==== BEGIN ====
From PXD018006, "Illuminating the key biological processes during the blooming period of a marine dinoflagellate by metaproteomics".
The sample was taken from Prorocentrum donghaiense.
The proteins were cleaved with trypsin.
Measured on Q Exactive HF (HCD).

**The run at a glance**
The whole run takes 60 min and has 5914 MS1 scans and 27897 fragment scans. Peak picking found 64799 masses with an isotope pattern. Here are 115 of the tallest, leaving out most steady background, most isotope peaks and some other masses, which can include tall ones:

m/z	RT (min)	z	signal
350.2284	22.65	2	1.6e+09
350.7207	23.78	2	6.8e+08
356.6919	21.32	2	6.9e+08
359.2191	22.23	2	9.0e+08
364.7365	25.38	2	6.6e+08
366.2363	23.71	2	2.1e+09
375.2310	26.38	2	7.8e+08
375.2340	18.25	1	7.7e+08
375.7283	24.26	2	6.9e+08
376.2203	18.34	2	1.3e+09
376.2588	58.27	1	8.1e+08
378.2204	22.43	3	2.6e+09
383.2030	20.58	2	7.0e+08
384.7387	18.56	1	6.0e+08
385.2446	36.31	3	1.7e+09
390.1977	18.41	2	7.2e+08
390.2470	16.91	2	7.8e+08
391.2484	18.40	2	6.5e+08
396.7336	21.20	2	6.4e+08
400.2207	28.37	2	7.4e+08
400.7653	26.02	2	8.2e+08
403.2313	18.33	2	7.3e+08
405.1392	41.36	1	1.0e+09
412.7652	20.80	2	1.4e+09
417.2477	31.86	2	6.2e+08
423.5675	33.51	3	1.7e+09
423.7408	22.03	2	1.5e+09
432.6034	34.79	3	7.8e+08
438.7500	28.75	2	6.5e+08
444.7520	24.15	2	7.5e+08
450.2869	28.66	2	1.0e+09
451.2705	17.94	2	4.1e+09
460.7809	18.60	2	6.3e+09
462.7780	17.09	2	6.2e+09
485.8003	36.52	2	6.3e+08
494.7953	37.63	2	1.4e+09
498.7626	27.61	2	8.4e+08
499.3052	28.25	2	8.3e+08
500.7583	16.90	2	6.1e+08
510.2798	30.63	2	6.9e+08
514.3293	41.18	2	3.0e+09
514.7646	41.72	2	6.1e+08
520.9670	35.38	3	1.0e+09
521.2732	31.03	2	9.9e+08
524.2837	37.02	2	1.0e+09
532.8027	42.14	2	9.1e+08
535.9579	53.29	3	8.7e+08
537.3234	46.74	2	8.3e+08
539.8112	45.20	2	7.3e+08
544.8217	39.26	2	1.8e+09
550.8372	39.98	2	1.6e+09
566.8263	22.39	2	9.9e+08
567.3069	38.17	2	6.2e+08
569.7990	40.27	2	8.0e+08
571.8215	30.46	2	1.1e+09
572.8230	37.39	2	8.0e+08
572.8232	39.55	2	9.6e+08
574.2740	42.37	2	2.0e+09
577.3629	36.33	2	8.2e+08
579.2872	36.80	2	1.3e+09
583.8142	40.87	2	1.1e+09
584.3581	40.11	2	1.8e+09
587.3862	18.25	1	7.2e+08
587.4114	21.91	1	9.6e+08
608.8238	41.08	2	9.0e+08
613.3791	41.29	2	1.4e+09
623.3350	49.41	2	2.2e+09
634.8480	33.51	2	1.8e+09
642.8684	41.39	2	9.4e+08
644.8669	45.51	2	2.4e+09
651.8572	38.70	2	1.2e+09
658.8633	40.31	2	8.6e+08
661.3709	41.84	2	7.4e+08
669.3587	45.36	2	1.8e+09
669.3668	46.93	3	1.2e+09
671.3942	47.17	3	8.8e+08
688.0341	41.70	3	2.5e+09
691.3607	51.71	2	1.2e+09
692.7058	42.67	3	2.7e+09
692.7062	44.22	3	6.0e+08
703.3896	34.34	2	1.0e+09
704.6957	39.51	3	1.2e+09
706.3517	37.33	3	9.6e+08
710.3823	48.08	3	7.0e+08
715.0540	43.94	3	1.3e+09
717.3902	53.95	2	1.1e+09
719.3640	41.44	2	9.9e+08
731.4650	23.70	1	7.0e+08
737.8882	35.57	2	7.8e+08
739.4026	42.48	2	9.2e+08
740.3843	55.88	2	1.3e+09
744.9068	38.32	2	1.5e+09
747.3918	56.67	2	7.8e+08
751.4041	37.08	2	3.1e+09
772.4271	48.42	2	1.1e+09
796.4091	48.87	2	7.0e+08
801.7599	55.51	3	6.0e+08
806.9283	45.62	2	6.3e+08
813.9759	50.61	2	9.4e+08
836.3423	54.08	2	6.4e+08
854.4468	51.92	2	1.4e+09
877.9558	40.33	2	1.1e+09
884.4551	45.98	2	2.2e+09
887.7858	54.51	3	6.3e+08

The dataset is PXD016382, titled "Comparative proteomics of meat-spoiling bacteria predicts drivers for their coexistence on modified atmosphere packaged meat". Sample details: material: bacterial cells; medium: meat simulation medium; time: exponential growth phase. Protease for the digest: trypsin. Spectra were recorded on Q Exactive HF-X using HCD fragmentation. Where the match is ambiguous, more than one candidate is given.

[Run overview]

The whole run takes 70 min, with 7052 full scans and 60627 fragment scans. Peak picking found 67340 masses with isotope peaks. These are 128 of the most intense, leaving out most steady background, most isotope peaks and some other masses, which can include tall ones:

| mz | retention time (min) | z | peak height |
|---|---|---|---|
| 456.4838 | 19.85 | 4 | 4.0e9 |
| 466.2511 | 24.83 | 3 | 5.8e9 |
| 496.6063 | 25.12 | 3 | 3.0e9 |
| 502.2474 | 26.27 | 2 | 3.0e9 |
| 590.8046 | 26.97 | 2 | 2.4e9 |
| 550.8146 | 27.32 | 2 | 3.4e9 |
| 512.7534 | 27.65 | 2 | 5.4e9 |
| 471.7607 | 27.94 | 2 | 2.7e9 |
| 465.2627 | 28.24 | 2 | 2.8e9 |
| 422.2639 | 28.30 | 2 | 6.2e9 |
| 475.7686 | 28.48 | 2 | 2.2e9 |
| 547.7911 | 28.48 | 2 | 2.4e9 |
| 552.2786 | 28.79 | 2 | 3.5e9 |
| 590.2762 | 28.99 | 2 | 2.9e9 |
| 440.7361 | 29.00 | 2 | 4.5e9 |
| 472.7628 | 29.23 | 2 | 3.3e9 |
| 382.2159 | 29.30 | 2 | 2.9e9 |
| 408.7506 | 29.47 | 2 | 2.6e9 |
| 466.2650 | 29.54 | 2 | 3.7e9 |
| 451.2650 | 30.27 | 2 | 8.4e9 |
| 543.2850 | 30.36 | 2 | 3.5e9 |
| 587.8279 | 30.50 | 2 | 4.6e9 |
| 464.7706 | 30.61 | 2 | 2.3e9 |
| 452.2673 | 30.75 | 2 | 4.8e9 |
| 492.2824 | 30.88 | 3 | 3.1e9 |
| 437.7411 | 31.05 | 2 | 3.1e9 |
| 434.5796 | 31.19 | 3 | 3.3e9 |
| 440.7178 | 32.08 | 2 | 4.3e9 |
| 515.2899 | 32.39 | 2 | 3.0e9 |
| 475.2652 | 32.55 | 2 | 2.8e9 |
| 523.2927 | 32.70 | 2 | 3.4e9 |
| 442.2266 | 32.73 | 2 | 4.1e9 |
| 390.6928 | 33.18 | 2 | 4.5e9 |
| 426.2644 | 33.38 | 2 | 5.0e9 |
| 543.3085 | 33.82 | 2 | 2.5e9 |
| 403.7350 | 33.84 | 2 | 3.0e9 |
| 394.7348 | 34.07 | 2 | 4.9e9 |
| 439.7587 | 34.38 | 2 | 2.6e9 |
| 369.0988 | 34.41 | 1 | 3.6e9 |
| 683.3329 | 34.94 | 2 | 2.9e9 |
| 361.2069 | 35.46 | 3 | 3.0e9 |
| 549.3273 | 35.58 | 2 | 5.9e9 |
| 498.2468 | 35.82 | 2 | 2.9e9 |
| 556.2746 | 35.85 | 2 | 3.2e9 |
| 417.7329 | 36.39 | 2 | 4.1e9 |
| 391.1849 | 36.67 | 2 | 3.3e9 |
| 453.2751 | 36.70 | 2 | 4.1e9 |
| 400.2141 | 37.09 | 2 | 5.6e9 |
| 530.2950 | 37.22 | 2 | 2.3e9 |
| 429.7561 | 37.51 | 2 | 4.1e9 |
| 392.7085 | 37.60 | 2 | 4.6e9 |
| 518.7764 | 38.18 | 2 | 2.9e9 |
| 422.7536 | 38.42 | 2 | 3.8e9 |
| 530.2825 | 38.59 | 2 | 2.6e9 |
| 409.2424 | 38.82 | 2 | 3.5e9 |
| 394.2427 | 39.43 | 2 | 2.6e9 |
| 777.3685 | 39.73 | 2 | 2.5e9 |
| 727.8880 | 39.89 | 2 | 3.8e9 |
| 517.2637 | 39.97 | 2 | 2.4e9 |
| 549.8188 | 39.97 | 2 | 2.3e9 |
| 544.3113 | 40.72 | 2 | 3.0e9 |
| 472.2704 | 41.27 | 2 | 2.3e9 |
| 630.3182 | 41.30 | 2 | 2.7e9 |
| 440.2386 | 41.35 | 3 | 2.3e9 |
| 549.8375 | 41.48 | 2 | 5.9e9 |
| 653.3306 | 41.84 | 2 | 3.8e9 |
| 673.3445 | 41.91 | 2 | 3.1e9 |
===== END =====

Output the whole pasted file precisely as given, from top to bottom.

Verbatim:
From PXD018006, "Illuminating the key biological processes during the blooming period of a marine dinoflagellate by metaproteomics".
The sample was taken from Prorocentrum donghaiense.
The proteins were cleaved with trypsin.
Measured on Q Exactive HF (HCD).

**The run at a glance**
The whole run takes 60 min and has 5914 MS1 scans and 27897 fragment scans. Peak picking found 64799 masses with an isotope pattern. Here are 115 of the tallest, leaving out most steady background, most isotope peaks and some other masses, which can include tall ones:

m/z	RT (min)	z	signal
350.2284	22.65	2	1.6e+09
350.7207	23.78	2	6.8e+08
356.6919	21.32	2	6.9e+08
359.2191	22.23	2	9.0e+08
364.7365	25.38	2	6.6e+08
366.2363	23.71	2	2.1e+09
375.2310	26.38	2	7.8e+08
375.2340	18.25	1	7.7e+08
375.7283	24.26	2	6.9e+08
376.2203	18.34	2	1.3e+09
376.2588	58.27	1	8.1e+08
378.2204	22.43	3	2.6e+09
383.2030	20.58	2	7.0e+08
384.7387	18.56	1	6.0e+08
385.2446	36.31	3	1.7e+09
390.1977	18.41	2	7.2e+08
390.2470	16.91	2	7.8e+08
391.2484	18.40	2	6.5e+08
396.7336	21.20	2	6.4e+08
400.2207	28.37	2	7.4e+08
400.7653	26.02	2	8.2e+08
403.2313	18.33	2	7.3e+08
405.1392	41.36	1	1.0e+09
412.7652	20.80	2	1.4e+09
417.2477	31.86	2	6.2e+08
423.5675	33.51	3	1.7e+09
423.7408	22.03	2	1.5e+09
432.6034	34.79	3	7.8e+08
438.7500	28.75	2	6.5e+08
444.7520	24.15	2	7.5e+08
450.2869	28.66	2	1.0e+09
451.2705	17.94	2	4.1e+09
460.7809	18.60	2	6.3e+09
462.7780	17.09	2	6.2e+09
485.8003	36.52	2	6.3e+08
494.7953	37.63	2	1.4e+09
498.7626	27.61	2	8.4e+08
499.3052	28.25	2	8.3e+08
500.7583	16.90	2	6.1e+08
510.2798	30.63	2	6.9e+08
514.3293	41.18	2	3.0e+09
514.7646	41.72	2	6.1e+08
520.9670	35.38	3	1.0e+09
521.2732	31.03	2	9.9e+08
524.2837	37.02	2	1.0e+09
532.8027	42.14	2	9.1e+08
535.9579	53.29	3	8.7e+08
537.3234	46.74	2	8.3e+08
539.8112	45.20	2	7.3e+08
544.8217	39.26	2	1.8e+09
550.8372	39.98	2	1.6e+09
566.8263	22.39	2	9.9e+08
567.3069	38.17	2	6.2e+08
569.7990	40.27	2	8.0e+08
571.8215	30.46	2	1.1e+09
572.8230	37.39	2	8.0e+08
572.8232	39.55	2	9.6e+08
574.2740	42.37	2	2.0e+09
577.3629	36.33	2	8.2e+08
579.2872	36.80	2	1.3e+09
583.8142	40.87	2	1.1e+09
584.3581	40.11	2	1.8e+09
587.3862	18.25	1	7.2e+08
587.4114	21.91	1	9.6e+08
608.8238	41.08	2	9.0e+08
613.3791	41.29	2	1.4e+09
623.3350	49.41	2	2.2e+09
634.8480	33.51	2	1.8e+09
642.8684	41.39	2	9.4e+08
644.8669	45.51	2	2.4e+09
651.8572	38.70	2	1.2e+09
658.8633	40.31	2	8.6e+08
661.3709	41.84	2	7.4e+08
669.3587	45.36	2	1.8e+09
669.3668	46.93	3	1.2e+09
671.3942	47.17	3	8.8e+08
688.0341	41.70	3	2.5e+09
691.3607	51.71	2	1.2e+09
692.7058	42.67	3	2.7e+09
692.7062	44.22	3	6.0e+08
703.3896	34.34	2	1.0e+09
704.6957	39.51	3	1.2e+09
706.3517	37.33	3	9.6e+08
710.3823	48.08	3	7.0e+08
715.0540	43.94	3	1.3e+09
717.3902	53.95	2	1.1e+09
719.3640	41.44	2	9.9e+08
731.4650	23.70	1	7.0e+08
737.8882	35.57	2	7.8e+08
739.4026	42.48	2	9.2e+08
740.3843	55.88	2	1.3e+09
744.9068	38.32	2	1.5e+09
747.3918	56.67	2	7.8e+08
751.4041	37.08	2	3.1e+09
772.4271	48.42	2	1.1e+09
796.4091	48.87	2	7.0e+08
801.7599	55.51	3	6.0e+08
806.9283	45.62	2	6.3e+08
813.9759	50.61	2	9.4e+08
836.3423	54.08	2	6.4e+08
854.4468	51.92	2	1.4e+09
877.9558	40.33	2	1.1e+09
884.4551	45.98	2	2.2e+09
887.7858	54.51	3	6.3e+08

The dataset is PXD016382, titled "Comparative proteomics of meat-spoiling bacteria predicts drivers for their coexistence on modified atmosphere packaged meat". Sample details: material: bacterial cells; medium: meat simulation medium; time: exponential growth phase. Protease for the digest: trypsin. Spectra were recorded on Q Exactive HF-X using HCD fragmentation. Where the match is ambiguous, more than one candidate is given.

[Run overview]

The whole run takes 70 min, with 7052 full scans and 60627 fragment scans. Peak picking found 67340 masses with isotope peaks. These are 128 of the most intense, leaving out most steady background, most isotope peaks and some other masses, which can include tall ones:

| mz | retention time (min) | z | peak height |
|---|---|---|---|
| 456.4838 | 19.85 | 4 | 4.0e9 |
| 466.2511 | 24.83 | 3 | 5.8e9 |
| 496.6063 | 25.12 | 3 | 3.0e9 |
| 502.2474 | 26.27 | 2 | 3.0e9 |
| 590.8046 | 26.97 | 2 | 2.4e9 |
| 550.8146 | 27.32 | 2 | 3.4e9 |
| 512.7534 | 27.65 | 2 | 5.4e9 |
| 471.7607 | 27.94 | 2 | 2.7e9 |
| 465.2627 | 28.24 | 2 | 2.8e9 |
| 422.2639 | 28.30 | 2 | 6.2e9 |
| 475.7686 | 28.48 | 2 | 2.2e9 |
| 547.7911 | 28.48 | 2 | 2.4e9 |
| 552.2786 | 28.79 | 2 | 3.5e9 |
| 590.2762 | 28.99 | 2 | 2.9e9 |
| 440.7361 | 29.00 | 2 | 4.5e9 |
| 472.7628 | 29.23 | 2 | 3.3e9 |
| 382.2159 | 29.30 | 2 | 2.9e9 |
| 408.7506 | 29.47 | 2 | 2.6e9 |
| 466.2650 | 29.54 | 2 | 3.7e9 |
| 451.2650 | 30.27 | 2 | 8.4e9 |
| 543.2850 | 30.36 | 2 | 3.5e9 |
| 587.8279 | 30.50 | 2 | 4.6e9 |
| 464.7706 | 30.61 | 2 | 2.3e9 |
| 452.2673 | 30.75 | 2 | 4.8e9 |
| 492.2824 | 30.88 | 3 | 3.1e9 |
| 437.7411 | 31.05 | 2 | 3.1e9 |
| 434.5796 | 31.19 | 3 | 3.3e9 |
| 440.7178 | 32.08 | 2 | 4.3e9 |
| 515.2899 | 32.39 | 2 | 3.0e9 |
| 475.2652 | 32.55 | 2 | 2.8e9 |
| 523.2927 | 32.70 | 2 | 3.4e9 |
| 442.2266 | 32.73 | 2 | 4.1e9 |
| 390.6928 | 33.18 | 2 | 4.5e9 |
| 426.2644 | 33.38 | 2 | 5.0e9 |
| 543.3085 | 33.82 | 2 | 2.5e9 |
| 403.7350 | 33.84 | 2 | 3.0e9 |
| 394.7348 | 34.07 | 2 | 4.9e9 |
| 439.7587 | 34.38 | 2 | 2.6e9 |
| 369.0988 | 34.41 | 1 | 3.6e9 |
| 683.3329 | 34.94 | 2 | 2.9e9 |
| 361.2069 | 35.46 | 3 | 3.0e9 |
| 549.3273 | 35.58 | 2 | 5.9e9 |
| 498.2468 | 35.82 | 2 | 2.9e9 |
| 556.2746 | 35.85 | 2 | 3.2e9 |
| 417.7329 | 36.39 | 2 | 4.1e9 |
| 391.1849 | 36.67 | 2 | 3.3e9 |
| 453.2751 | 36.70 | 2 | 4.1e9 |
| 400.2141 | 37.09 | 2 | 5.6e9 |
| 530.2950 | 37.22 | 2 | 2.3e9 |
| 429.7561 | 37.51 | 2 | 4.1e9 |
| 392.7085 | 37.60 | 2 | 4.6e9 |
| 518.7764 | 38.18 | 2 | 2.9e9 |
| 422.7536 | 38.42 | 2 | 3.8e9 |
| 530.2825 | 38.59 | 2 | 2.6e9 |
| 409.2424 | 38.82 | 2 | 3.5e9 |
| 394.2427 | 39.43 | 2 | 2.6e9 |
| 777.3685 | 39.73 | 2 | 2.5e9 |
| 727.8880 | 39.89 | 2 | 3.8e9 |
| 517.2637 | 39.97 | 2 | 2.4e9 |
| 549.8188 | 39.97 | 2 | 2.3e9 |
| 544.3113 | 40.72 | 2 | 3.0e9 |
| 472.2704 | 41.27 | 2 | 2.3e9 |
| 630.3182 | 41.30 | 2 | 2.7e9 |
| 440.2386 | 41.35 | 3 | 2.3e9 |
| 549.8375 | 41.48 | 2 | 5.9e9 |
| 653.3306 | 41.84 | 2 | 3.8e9 |
| 673.3445 | 41.91 | 2 | 3.1e9 |